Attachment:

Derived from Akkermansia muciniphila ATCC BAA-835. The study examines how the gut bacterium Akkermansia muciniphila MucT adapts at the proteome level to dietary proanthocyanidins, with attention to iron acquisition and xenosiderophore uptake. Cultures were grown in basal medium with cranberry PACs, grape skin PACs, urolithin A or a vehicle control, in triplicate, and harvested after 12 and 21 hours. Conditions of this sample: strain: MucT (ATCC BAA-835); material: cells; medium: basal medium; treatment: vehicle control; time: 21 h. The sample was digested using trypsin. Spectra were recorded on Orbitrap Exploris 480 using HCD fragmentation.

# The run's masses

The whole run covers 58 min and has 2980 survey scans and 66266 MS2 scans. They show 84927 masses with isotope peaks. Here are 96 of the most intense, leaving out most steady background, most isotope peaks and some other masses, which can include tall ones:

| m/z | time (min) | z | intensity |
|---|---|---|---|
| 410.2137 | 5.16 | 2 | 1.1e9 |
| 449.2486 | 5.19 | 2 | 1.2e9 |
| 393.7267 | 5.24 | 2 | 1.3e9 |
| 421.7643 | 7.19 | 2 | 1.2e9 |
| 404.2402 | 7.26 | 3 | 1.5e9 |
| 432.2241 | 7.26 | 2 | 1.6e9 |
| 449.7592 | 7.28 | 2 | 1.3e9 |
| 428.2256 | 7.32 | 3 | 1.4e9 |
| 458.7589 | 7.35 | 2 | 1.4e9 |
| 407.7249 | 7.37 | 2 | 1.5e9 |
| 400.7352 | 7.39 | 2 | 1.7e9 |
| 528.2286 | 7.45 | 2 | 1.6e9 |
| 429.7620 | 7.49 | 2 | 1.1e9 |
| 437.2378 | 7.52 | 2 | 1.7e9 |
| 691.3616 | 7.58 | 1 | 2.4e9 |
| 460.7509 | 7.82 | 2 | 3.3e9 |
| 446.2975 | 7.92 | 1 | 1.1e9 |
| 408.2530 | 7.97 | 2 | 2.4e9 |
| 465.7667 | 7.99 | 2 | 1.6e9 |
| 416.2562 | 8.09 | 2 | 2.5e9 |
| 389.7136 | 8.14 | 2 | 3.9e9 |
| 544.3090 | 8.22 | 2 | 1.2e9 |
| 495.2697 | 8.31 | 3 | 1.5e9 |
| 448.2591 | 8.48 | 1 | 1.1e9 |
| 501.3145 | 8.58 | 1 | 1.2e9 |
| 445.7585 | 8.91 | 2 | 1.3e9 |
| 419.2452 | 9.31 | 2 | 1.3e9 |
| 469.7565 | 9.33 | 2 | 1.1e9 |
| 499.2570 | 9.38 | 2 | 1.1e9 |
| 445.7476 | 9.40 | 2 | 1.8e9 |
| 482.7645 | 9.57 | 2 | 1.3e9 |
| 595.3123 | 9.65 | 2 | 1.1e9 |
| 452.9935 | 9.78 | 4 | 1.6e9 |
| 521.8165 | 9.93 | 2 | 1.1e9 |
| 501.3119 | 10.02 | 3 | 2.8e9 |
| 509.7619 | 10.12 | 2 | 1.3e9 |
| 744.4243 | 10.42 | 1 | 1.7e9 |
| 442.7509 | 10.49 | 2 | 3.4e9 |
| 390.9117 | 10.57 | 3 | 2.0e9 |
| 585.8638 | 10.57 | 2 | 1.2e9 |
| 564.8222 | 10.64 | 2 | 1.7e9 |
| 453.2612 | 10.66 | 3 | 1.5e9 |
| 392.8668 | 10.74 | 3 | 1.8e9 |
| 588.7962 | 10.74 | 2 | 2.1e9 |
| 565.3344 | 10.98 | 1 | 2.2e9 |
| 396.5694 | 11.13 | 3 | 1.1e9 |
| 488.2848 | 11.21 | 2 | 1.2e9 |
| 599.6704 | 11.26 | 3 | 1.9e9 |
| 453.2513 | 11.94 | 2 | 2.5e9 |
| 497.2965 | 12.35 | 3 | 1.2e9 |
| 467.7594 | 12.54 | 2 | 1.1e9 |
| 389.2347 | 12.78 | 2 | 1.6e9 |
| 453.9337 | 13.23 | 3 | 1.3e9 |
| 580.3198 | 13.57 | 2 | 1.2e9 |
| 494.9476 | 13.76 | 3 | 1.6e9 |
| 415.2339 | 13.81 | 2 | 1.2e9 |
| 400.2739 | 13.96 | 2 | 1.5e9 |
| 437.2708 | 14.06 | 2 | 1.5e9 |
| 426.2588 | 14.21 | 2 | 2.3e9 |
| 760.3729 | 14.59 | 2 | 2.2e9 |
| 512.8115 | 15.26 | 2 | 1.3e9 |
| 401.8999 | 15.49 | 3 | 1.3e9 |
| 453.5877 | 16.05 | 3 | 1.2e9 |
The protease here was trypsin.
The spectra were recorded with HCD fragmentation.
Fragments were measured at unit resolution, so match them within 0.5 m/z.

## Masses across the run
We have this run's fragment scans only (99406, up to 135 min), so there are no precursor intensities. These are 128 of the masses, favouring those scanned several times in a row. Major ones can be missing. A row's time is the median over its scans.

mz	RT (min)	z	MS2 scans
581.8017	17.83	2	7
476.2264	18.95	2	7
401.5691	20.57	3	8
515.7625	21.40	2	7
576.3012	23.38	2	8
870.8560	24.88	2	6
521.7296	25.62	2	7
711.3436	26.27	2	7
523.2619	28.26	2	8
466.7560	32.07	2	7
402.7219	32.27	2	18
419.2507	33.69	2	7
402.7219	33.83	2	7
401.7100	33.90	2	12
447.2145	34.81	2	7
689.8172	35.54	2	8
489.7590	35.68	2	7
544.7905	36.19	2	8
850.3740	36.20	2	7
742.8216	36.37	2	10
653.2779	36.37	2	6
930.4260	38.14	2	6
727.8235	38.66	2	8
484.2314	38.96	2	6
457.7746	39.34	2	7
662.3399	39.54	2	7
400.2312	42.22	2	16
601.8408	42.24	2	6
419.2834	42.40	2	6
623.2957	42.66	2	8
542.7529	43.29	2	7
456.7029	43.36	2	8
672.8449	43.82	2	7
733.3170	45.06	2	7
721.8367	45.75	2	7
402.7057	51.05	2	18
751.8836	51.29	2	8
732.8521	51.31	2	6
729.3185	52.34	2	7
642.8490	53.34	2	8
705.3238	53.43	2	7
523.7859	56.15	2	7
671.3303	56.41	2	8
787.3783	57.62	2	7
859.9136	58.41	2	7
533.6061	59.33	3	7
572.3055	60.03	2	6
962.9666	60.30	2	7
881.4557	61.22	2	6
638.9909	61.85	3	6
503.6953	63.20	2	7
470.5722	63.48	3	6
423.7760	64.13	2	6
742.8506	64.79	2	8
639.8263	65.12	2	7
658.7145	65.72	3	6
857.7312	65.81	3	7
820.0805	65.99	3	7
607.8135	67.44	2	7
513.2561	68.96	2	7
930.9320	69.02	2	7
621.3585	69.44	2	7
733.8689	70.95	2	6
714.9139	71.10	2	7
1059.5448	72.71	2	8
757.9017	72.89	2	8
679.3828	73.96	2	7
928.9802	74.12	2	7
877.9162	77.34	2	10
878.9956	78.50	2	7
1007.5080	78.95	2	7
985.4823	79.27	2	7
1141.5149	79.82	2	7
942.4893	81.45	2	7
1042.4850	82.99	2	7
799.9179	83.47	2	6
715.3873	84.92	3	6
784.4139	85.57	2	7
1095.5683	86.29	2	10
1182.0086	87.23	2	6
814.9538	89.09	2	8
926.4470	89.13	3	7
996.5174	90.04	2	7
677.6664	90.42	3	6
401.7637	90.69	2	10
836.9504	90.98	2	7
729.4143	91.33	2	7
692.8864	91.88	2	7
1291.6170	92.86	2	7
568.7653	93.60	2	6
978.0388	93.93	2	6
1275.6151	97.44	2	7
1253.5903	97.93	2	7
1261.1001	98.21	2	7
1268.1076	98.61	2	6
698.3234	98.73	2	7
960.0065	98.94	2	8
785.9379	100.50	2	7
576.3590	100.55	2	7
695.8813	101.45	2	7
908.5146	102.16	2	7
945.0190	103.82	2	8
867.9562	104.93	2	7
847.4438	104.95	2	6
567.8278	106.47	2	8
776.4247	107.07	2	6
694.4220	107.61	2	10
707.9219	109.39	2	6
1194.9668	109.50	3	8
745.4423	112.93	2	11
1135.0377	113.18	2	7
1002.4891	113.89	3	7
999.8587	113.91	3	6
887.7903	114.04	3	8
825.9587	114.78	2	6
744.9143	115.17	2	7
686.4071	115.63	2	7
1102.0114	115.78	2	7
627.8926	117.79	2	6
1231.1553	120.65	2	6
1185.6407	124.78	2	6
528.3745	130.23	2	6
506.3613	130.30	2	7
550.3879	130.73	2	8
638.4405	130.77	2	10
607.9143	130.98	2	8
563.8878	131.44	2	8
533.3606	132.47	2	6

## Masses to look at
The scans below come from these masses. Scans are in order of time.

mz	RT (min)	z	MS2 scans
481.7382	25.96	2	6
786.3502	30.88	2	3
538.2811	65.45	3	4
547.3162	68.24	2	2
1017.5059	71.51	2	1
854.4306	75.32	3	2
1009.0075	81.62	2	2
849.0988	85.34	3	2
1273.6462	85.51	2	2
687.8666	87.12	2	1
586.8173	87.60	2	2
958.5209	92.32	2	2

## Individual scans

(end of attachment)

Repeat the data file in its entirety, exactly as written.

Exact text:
Derived from Akkermansia muciniphila ATCC BAA-835. The study examines how the gut bacterium Akkermansia muciniphila MucT adapts at the proteome level to dietary proanthocyanidins, with attention to iron acquisition and xenosiderophore uptake. Cultures were grown in basal medium with cranberry PACs, grape skin PACs, urolithin A or a vehicle control, in triplicate, and harvested after 12 and 21 hours. Conditions of this sample: strain: MucT (ATCC BAA-835); material: cells; medium: basal medium; treatment: vehicle control; time: 21 h. The sample was digested using trypsin. Spectra were recorded on Orbitrap Exploris 480 using HCD fragmentation.

# The run's masses

The whole run covers 58 min and has 2980 survey scans and 66266 MS2 scans. They show 84927 masses with isotope peaks. Here are 96 of the most intense, leaving out most steady background, most isotope peaks and some other masses, which can include tall ones:

| m/z | time (min) | z | intensity |
|---|---|---|---|
| 410.2137 | 5.16 | 2 | 1.1e9 |
| 449.2486 | 5.19 | 2 | 1.2e9 |
| 393.7267 | 5.24 | 2 | 1.3e9 |
| 421.7643 | 7.19 | 2 | 1.2e9 |
| 404.2402 | 7.26 | 3 | 1.5e9 |
| 432.2241 | 7.26 | 2 | 1.6e9 |
| 449.7592 | 7.28 | 2 | 1.3e9 |
| 428.2256 | 7.32 | 3 | 1.4e9 |
| 458.7589 | 7.35 | 2 | 1.4e9 |
| 407.7249 | 7.37 | 2 | 1.5e9 |
| 400.7352 | 7.39 | 2 | 1.7e9 |
| 528.2286 | 7.45 | 2 | 1.6e9 |
| 429.7620 | 7.49 | 2 | 1.1e9 |
| 437.2378 | 7.52 | 2 | 1.7e9 |
| 691.3616 | 7.58 | 1 | 2.4e9 |
| 460.7509 | 7.82 | 2 | 3.3e9 |
| 446.2975 | 7.92 | 1 | 1.1e9 |
| 408.2530 | 7.97 | 2 | 2.4e9 |
| 465.7667 | 7.99 | 2 | 1.6e9 |
| 416.2562 | 8.09 | 2 | 2.5e9 |
| 389.7136 | 8.14 | 2 | 3.9e9 |
| 544.3090 | 8.22 | 2 | 1.2e9 |
| 495.2697 | 8.31 | 3 | 1.5e9 |
| 448.2591 | 8.48 | 1 | 1.1e9 |
| 501.3145 | 8.58 | 1 | 1.2e9 |
| 445.7585 | 8.91 | 2 | 1.3e9 |
| 419.2452 | 9.31 | 2 | 1.3e9 |
| 469.7565 | 9.33 | 2 | 1.1e9 |
| 499.2570 | 9.38 | 2 | 1.1e9 |
| 445.7476 | 9.40 | 2 | 1.8e9 |
| 482.7645 | 9.57 | 2 | 1.3e9 |
| 595.3123 | 9.65 | 2 | 1.1e9 |
| 452.9935 | 9.78 | 4 | 1.6e9 |
| 521.8165 | 9.93 | 2 | 1.1e9 |
| 501.3119 | 10.02 | 3 | 2.8e9 |
| 509.7619 | 10.12 | 2 | 1.3e9 |
| 744.4243 | 10.42 | 1 | 1.7e9 |
| 442.7509 | 10.49 | 2 | 3.4e9 |
| 390.9117 | 10.57 | 3 | 2.0e9 |
| 585.8638 | 10.57 | 2 | 1.2e9 |
| 564.8222 | 10.64 | 2 | 1.7e9 |
| 453.2612 | 10.66 | 3 | 1.5e9 |
| 392.8668 | 10.74 | 3 | 1.8e9 |
| 588.7962 | 10.74 | 2 | 2.1e9 |
| 565.3344 | 10.98 | 1 | 2.2e9 |
| 396.5694 | 11.13 | 3 | 1.1e9 |
| 488.2848 | 11.21 | 2 | 1.2e9 |
| 599.6704 | 11.26 | 3 | 1.9e9 |
| 453.2513 | 11.94 | 2 | 2.5e9 |
| 497.2965 | 12.35 | 3 | 1.2e9 |
| 467.7594 | 12.54 | 2 | 1.1e9 |
| 389.2347 | 12.78 | 2 | 1.6e9 |
| 453.9337 | 13.23 | 3 | 1.3e9 |
| 580.3198 | 13.57 | 2 | 1.2e9 |
| 494.9476 | 13.76 | 3 | 1.6e9 |
| 415.2339 | 13.81 | 2 | 1.2e9 |
| 400.2739 | 13.96 | 2 | 1.5e9 |
| 437.2708 | 14.06 | 2 | 1.5e9 |
| 426.2588 | 14.21 | 2 | 2.3e9 |
| 760.3729 | 14.59 | 2 | 2.2e9 |
| 512.8115 | 15.26 | 2 | 1.3e9 |
| 401.8999 | 15.49 | 3 | 1.3e9 |
| 453.5877 | 16.05 | 3 | 1.2e9 |
The protease here was trypsin.
The spectra were recorded with HCD fragmentation.
Fragments were measured at unit resolution, so match them within 0.5 m/z.

## Masses across the run
We have this run's fragment scans only (99406, up to 135 min), so there are no precursor intensities. These are 128 of the masses, favouring those scanned several times in a row. Major ones can be missing. A row's time is the median over its scans.

mz	RT (min)	z	MS2 scans
581.8017	17.83	2	7
476.2264	18.95	2	7
401.5691	20.57	3	8
515.7625	21.40	2	7
576.3012	23.38	2	8
870.8560	24.88	2	6
521.7296	25.62	2	7
711.3436	26.27	2	7
523.2619	28.26	2	8
466.7560	32.07	2	7
402.7219	32.27	2	18
419.2507	33.69	2	7
402.7219	33.83	2	7
401.7100	33.90	2	12
447.2145	34.81	2	7
689.8172	35.54	2	8
489.7590	35.68	2	7
544.7905	36.19	2	8
850.3740	36.20	2	7
742.8216	36.37	2	10
653.2779	36.37	2	6
930.4260	38.14	2	6
727.8235	38.66	2	8
484.2314	38.96	2	6
457.7746	39.34	2	7
662.3399	39.54	2	7
400.2312	42.22	2	16
601.8408	42.24	2	6
419.2834	42.40	2	6
623.2957	42.66	2	8
542.7529	43.29	2	7
456.7029	43.36	2	8
672.8449	43.82	2	7
733.3170	45.06	2	7
721.8367	45.75	2	7
402.7057	51.05	2	18
751.8836	51.29	2	8
732.8521	51.31	2	6
729.3185	52.34	2	7
642.8490	53.34	2	8
705.3238	53.43	2	7
523.7859	56.15	2	7
671.3303	56.41	2	8
787.3783	57.62	2	7
859.9136	58.41	2	7
533.6061	59.33	3	7
572.3055	60.03	2	6
962.9666	60.30	2	7
881.4557	61.22	2	6
638.9909	61.85	3	6
503.6953	63.20	2	7
470.5722	63.48	3	6
423.7760	64.13	2	6
742.8506	64.79	2	8
639.8263	65.12	2	7
658.7145	65.72	3	6
857.7312	65.81	3	7
820.0805	65.99	3	7
607.8135	67.44	2	7
513.2561	68.96	2	7
930.9320	69.02	2	7
621.3585	69.44	2	7
733.8689	70.95	2	6
714.9139	71.10	2	7
1059.5448	72.71	2	8
757.9017	72.89	2	8
679.3828	73.96	2	7
928.9802	74.12	2	7
877.9162	77.34	2	10
878.9956	78.50	2	7
1007.5080	78.95	2	7
985.4823	79.27	2	7
1141.5149	79.82	2	7
942.4893	81.45	2	7
1042.4850	82.99	2	7
799.9179	83.47	2	6
715.3873	84.92	3	6
784.4139	85.57	2	7
1095.5683	86.29	2	10
1182.0086	87.23	2	6
814.9538	89.09	2	8
926.4470	89.13	3	7
996.5174	90.04	2	7
677.6664	90.42	3	6
401.7637	90.69	2	10
836.9504	90.98	2	7
729.4143	91.33	2	7
692.8864	91.88	2	7
1291.6170	92.86	2	7
568.7653	93.60	2	6
978.0388	93.93	2	6
1275.6151	97.44	2	7
1253.5903	97.93	2	7
1261.1001	98.21	2	7
1268.1076	98.61	2	6
698.3234	98.73	2	7
960.0065	98.94	2	8
785.9379	100.50	2	7
576.3590	100.55	2	7
695.8813	101.45	2	7
908.5146	102.16	2	7
945.0190	103.82	2	8
867.9562	104.93	2	7
847.4438	104.95	2	6
567.8278	106.47	2	8
776.4247	107.07	2	6
694.4220	107.61	2	10
707.9219	109.39	2	6
1194.9668	109.50	3	8
745.4423	112.93	2	11
1135.0377	113.18	2	7
1002.4891	113.89	3	7
999.8587	113.91	3	6
887.7903	114.04	3	8
825.9587	114.78	2	6
744.9143	115.17	2	7
686.4071	115.63	2	7
1102.0114	115.78	2	7
627.8926	117.79	2	6
1231.1553	120.65	2	6
1185.6407	124.78	2	6
528.3745	130.23	2	6
506.3613	130.30	2	7
550.3879	130.73	2	8
638.4405	130.77	2	10
607.9143	130.98	2	8
563.8878	131.44	2	8
533.3606	132.47	2	6

## Masses to look at
The scans below come from these masses. Scans are in order of time.

mz	RT (min)	z	MS2 scans
481.7382	25.96	2	6
786.3502	30.88	2	3
538.2811	65.45	3	4
547.3162	68.24	2	2
1017.5059	71.51	2	1
854.4306	75.32	3	2
1009.0075	81.62	2	2
849.0988	85.34	3	2
1273.6462	85.51	2	2
687.8666	87.12	2	1
586.8173	87.60	2	2
958.5209	92.32	2	2

## Individual scans